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GREENSBORO, N.C. (WGHP) — A group in Greensboro is trying to stop violence before it starts.

The Cure Violence organization works in Greensboro and Winston-Salem.

“It works. It doesn’t solve everything, but it helps solve some,” said Ingram Bell, program manager for Cure Violence. “Our team can go places the police can’t,” says Bell. 

Rather than relying on police to tackle the problem, Cure Violence takes a preventative approach by looking at the root cause of violence. 

“Sometimes it’s senseless. A lot of times it’s driven by being able to take care of their family,” Bell said.

 The program focused on the Martin Luther King Jr. Corridor and Smith Homes.

A team of seven served as violence interrupters.

Bell tells FOX8 she has seen some success including helping to get some participants off probation and helping ex-felons gain employment. She says more work still needs to be done. 

“There are so many homicides going on in the city. We need more than just one program that covers just one small area. We need more sites in the city for Cure Violence. We need more funding and grants to help get sites we need in the city. A team of seven can’t save the city.,” she said.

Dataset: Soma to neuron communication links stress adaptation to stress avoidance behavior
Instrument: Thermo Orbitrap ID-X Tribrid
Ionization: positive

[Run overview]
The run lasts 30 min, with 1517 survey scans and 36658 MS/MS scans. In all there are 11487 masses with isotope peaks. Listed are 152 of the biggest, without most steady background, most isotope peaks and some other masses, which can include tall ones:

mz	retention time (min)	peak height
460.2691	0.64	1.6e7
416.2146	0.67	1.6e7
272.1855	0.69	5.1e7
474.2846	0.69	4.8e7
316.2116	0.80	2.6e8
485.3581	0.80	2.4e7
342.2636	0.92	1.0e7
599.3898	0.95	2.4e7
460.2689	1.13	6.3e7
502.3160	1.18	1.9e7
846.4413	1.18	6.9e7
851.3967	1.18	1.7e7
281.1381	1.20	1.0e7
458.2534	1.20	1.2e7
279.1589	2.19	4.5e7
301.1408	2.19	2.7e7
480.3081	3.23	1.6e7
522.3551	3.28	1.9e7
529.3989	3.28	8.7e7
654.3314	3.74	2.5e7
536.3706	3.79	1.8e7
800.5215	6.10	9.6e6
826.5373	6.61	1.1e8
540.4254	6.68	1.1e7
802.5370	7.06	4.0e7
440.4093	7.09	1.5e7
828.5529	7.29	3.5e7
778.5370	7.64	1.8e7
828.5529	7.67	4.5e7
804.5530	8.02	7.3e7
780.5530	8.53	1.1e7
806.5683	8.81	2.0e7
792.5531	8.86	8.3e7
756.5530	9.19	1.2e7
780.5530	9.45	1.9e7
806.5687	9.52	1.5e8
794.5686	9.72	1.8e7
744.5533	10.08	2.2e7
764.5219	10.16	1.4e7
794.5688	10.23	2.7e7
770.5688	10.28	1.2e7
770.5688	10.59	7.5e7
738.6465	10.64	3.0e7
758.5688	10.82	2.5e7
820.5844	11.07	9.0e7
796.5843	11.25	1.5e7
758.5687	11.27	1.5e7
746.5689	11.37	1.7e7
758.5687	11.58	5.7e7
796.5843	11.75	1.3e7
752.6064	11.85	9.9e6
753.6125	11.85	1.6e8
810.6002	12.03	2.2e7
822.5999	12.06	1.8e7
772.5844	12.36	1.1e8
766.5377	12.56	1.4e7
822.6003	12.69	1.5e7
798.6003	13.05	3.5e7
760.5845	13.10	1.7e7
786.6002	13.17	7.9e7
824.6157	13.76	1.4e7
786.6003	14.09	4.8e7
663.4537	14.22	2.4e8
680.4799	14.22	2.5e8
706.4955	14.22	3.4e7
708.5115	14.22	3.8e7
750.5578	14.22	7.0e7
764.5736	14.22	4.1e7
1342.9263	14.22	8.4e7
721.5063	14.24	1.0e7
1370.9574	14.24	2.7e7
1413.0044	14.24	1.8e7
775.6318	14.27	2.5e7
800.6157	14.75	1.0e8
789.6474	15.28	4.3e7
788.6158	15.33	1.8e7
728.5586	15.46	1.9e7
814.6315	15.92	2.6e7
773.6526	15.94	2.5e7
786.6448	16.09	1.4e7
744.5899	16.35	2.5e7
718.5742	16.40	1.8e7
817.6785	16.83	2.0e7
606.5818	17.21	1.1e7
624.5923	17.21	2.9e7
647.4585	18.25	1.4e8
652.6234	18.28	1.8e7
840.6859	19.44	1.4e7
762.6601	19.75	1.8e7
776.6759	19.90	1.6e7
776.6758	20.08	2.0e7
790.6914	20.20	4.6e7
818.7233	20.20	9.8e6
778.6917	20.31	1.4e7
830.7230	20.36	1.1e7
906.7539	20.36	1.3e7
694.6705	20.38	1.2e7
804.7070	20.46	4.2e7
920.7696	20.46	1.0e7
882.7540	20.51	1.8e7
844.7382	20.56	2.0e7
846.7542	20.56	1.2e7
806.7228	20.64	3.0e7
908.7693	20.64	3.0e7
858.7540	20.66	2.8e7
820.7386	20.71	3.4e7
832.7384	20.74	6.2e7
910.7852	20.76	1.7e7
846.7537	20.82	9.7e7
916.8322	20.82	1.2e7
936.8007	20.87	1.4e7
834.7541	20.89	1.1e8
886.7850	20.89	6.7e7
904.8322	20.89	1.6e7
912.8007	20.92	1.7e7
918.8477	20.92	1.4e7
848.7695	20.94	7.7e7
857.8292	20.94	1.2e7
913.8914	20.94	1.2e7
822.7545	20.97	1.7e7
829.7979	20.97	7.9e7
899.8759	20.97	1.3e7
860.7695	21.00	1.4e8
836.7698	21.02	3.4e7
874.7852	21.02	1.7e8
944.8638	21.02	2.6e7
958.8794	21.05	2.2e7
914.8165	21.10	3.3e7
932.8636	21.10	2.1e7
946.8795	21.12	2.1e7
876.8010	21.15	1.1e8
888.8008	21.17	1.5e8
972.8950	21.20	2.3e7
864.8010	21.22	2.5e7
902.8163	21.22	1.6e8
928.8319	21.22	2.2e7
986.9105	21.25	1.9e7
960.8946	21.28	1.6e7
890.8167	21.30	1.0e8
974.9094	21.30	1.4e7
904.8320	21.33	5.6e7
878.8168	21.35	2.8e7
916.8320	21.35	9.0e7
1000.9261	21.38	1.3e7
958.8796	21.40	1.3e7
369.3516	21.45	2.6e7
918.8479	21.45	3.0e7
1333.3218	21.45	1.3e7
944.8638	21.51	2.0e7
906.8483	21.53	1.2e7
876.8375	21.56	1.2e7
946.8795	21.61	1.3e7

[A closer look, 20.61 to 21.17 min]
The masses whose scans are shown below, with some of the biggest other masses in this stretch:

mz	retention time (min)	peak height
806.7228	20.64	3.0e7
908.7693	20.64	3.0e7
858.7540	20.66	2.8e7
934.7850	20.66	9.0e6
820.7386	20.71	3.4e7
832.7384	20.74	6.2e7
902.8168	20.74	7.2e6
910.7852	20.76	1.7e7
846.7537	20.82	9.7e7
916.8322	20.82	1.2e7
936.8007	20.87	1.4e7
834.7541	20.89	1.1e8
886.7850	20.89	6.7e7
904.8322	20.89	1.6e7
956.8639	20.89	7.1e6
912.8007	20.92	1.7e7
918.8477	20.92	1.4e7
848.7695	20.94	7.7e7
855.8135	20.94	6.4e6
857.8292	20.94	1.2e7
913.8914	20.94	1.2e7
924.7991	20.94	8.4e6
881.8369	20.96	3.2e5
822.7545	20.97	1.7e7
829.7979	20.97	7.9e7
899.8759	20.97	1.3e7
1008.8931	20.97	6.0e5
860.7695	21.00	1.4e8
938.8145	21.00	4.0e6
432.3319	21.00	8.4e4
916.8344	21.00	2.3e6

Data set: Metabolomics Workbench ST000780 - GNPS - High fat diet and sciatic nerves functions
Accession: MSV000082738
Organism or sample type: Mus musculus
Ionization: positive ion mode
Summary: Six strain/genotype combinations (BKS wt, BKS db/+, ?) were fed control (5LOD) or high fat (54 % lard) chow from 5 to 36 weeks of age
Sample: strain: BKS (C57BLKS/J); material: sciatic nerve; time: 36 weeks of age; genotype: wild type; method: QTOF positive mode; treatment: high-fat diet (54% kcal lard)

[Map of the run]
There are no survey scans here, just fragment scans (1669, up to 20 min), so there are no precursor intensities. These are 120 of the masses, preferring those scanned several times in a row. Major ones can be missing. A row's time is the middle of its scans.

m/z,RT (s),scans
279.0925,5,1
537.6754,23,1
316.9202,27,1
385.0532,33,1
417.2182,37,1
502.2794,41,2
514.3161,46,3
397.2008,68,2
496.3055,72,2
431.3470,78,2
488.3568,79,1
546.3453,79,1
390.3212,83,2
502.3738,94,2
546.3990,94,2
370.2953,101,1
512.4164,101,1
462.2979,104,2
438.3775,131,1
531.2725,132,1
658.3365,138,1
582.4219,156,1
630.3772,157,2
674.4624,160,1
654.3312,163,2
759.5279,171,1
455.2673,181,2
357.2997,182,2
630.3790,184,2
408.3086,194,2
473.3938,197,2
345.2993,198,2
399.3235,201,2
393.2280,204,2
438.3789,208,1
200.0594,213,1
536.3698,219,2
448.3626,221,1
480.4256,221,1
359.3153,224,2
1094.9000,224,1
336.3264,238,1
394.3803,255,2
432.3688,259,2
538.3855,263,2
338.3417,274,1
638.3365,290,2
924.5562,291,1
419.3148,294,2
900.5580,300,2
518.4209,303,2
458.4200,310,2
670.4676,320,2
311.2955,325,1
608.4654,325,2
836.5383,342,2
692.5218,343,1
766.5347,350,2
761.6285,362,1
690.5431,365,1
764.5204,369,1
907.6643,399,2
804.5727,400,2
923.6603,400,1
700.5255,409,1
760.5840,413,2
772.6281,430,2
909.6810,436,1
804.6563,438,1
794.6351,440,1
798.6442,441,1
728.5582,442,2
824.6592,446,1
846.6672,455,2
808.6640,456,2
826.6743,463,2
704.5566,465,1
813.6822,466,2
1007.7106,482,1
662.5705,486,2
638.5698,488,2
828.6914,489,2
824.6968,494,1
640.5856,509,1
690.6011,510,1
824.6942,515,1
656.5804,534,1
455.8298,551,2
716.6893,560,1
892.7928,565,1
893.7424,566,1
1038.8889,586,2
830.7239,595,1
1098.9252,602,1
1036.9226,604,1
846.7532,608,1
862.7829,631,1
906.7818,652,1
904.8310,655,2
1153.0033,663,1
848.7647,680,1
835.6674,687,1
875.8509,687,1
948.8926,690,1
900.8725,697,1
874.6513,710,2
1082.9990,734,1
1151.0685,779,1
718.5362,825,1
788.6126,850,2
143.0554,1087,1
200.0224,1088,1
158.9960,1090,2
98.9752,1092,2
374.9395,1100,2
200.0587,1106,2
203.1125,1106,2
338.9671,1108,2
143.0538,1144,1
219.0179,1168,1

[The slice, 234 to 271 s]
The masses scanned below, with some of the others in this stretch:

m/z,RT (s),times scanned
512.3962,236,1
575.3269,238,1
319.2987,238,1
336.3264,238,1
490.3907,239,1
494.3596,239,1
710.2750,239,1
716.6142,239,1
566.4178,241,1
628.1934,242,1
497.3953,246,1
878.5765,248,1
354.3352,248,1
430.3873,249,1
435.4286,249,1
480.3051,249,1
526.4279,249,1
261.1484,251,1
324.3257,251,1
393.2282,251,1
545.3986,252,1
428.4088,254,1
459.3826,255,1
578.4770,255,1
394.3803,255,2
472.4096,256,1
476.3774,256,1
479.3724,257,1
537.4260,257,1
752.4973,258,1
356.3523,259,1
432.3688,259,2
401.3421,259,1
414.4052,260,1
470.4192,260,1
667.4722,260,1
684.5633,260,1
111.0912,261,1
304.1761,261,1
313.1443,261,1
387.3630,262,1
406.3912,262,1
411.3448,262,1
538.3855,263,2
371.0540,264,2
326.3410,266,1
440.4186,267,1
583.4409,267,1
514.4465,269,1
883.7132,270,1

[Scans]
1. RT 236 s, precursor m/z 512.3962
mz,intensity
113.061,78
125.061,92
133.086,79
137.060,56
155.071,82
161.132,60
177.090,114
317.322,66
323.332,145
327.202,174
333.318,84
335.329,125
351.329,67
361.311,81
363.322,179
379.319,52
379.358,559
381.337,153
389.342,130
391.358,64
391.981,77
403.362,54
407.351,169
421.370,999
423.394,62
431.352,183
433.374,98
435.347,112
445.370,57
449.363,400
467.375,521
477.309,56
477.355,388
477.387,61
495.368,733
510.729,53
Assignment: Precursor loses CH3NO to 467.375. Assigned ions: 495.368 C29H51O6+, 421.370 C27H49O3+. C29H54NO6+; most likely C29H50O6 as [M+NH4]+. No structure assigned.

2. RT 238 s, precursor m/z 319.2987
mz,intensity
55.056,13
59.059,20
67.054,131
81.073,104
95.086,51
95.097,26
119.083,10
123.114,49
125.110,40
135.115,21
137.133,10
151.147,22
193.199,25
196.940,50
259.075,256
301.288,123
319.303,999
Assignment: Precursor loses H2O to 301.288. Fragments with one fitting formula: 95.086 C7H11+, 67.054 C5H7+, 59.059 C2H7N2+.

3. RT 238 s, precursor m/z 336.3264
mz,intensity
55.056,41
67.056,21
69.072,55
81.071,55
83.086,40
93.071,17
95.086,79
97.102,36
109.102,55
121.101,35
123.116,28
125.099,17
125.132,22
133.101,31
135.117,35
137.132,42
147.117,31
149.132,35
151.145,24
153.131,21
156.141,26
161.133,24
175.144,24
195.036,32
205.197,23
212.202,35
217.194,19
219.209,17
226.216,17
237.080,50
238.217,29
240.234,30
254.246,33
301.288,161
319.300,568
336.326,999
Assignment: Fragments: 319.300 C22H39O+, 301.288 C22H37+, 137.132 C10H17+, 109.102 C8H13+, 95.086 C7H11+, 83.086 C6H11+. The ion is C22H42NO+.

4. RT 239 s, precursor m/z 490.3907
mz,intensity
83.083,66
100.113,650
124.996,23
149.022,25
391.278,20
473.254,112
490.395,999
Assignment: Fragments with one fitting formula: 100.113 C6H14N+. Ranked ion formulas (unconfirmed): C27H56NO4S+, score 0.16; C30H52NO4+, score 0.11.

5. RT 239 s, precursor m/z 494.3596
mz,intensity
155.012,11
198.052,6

Other organizations like the Boys and Girls Club works to not only get kids off the street but also to empower them.

At Monday’s City Council meeting, Greensboro Police Chief Brian James addressed the uptick in violence.

Since Jan. 1 of 2020, the city has had 108 homicides, and 91 of the victims were African American.

Police also had a record year for seizing guns with more than1,500 taken off the streets 

“Police are doing their jobs in getting guns off the street. It’s going to take an entire community to band together…to get the work done,” Bell said.

Winston-Salem recently adopted the Cure Violence Initiative, but Bell says she would like to see more in and surrounding the Triad.

She also says there needs to be some free after-school programs kids can go to to help them stay out of trouble.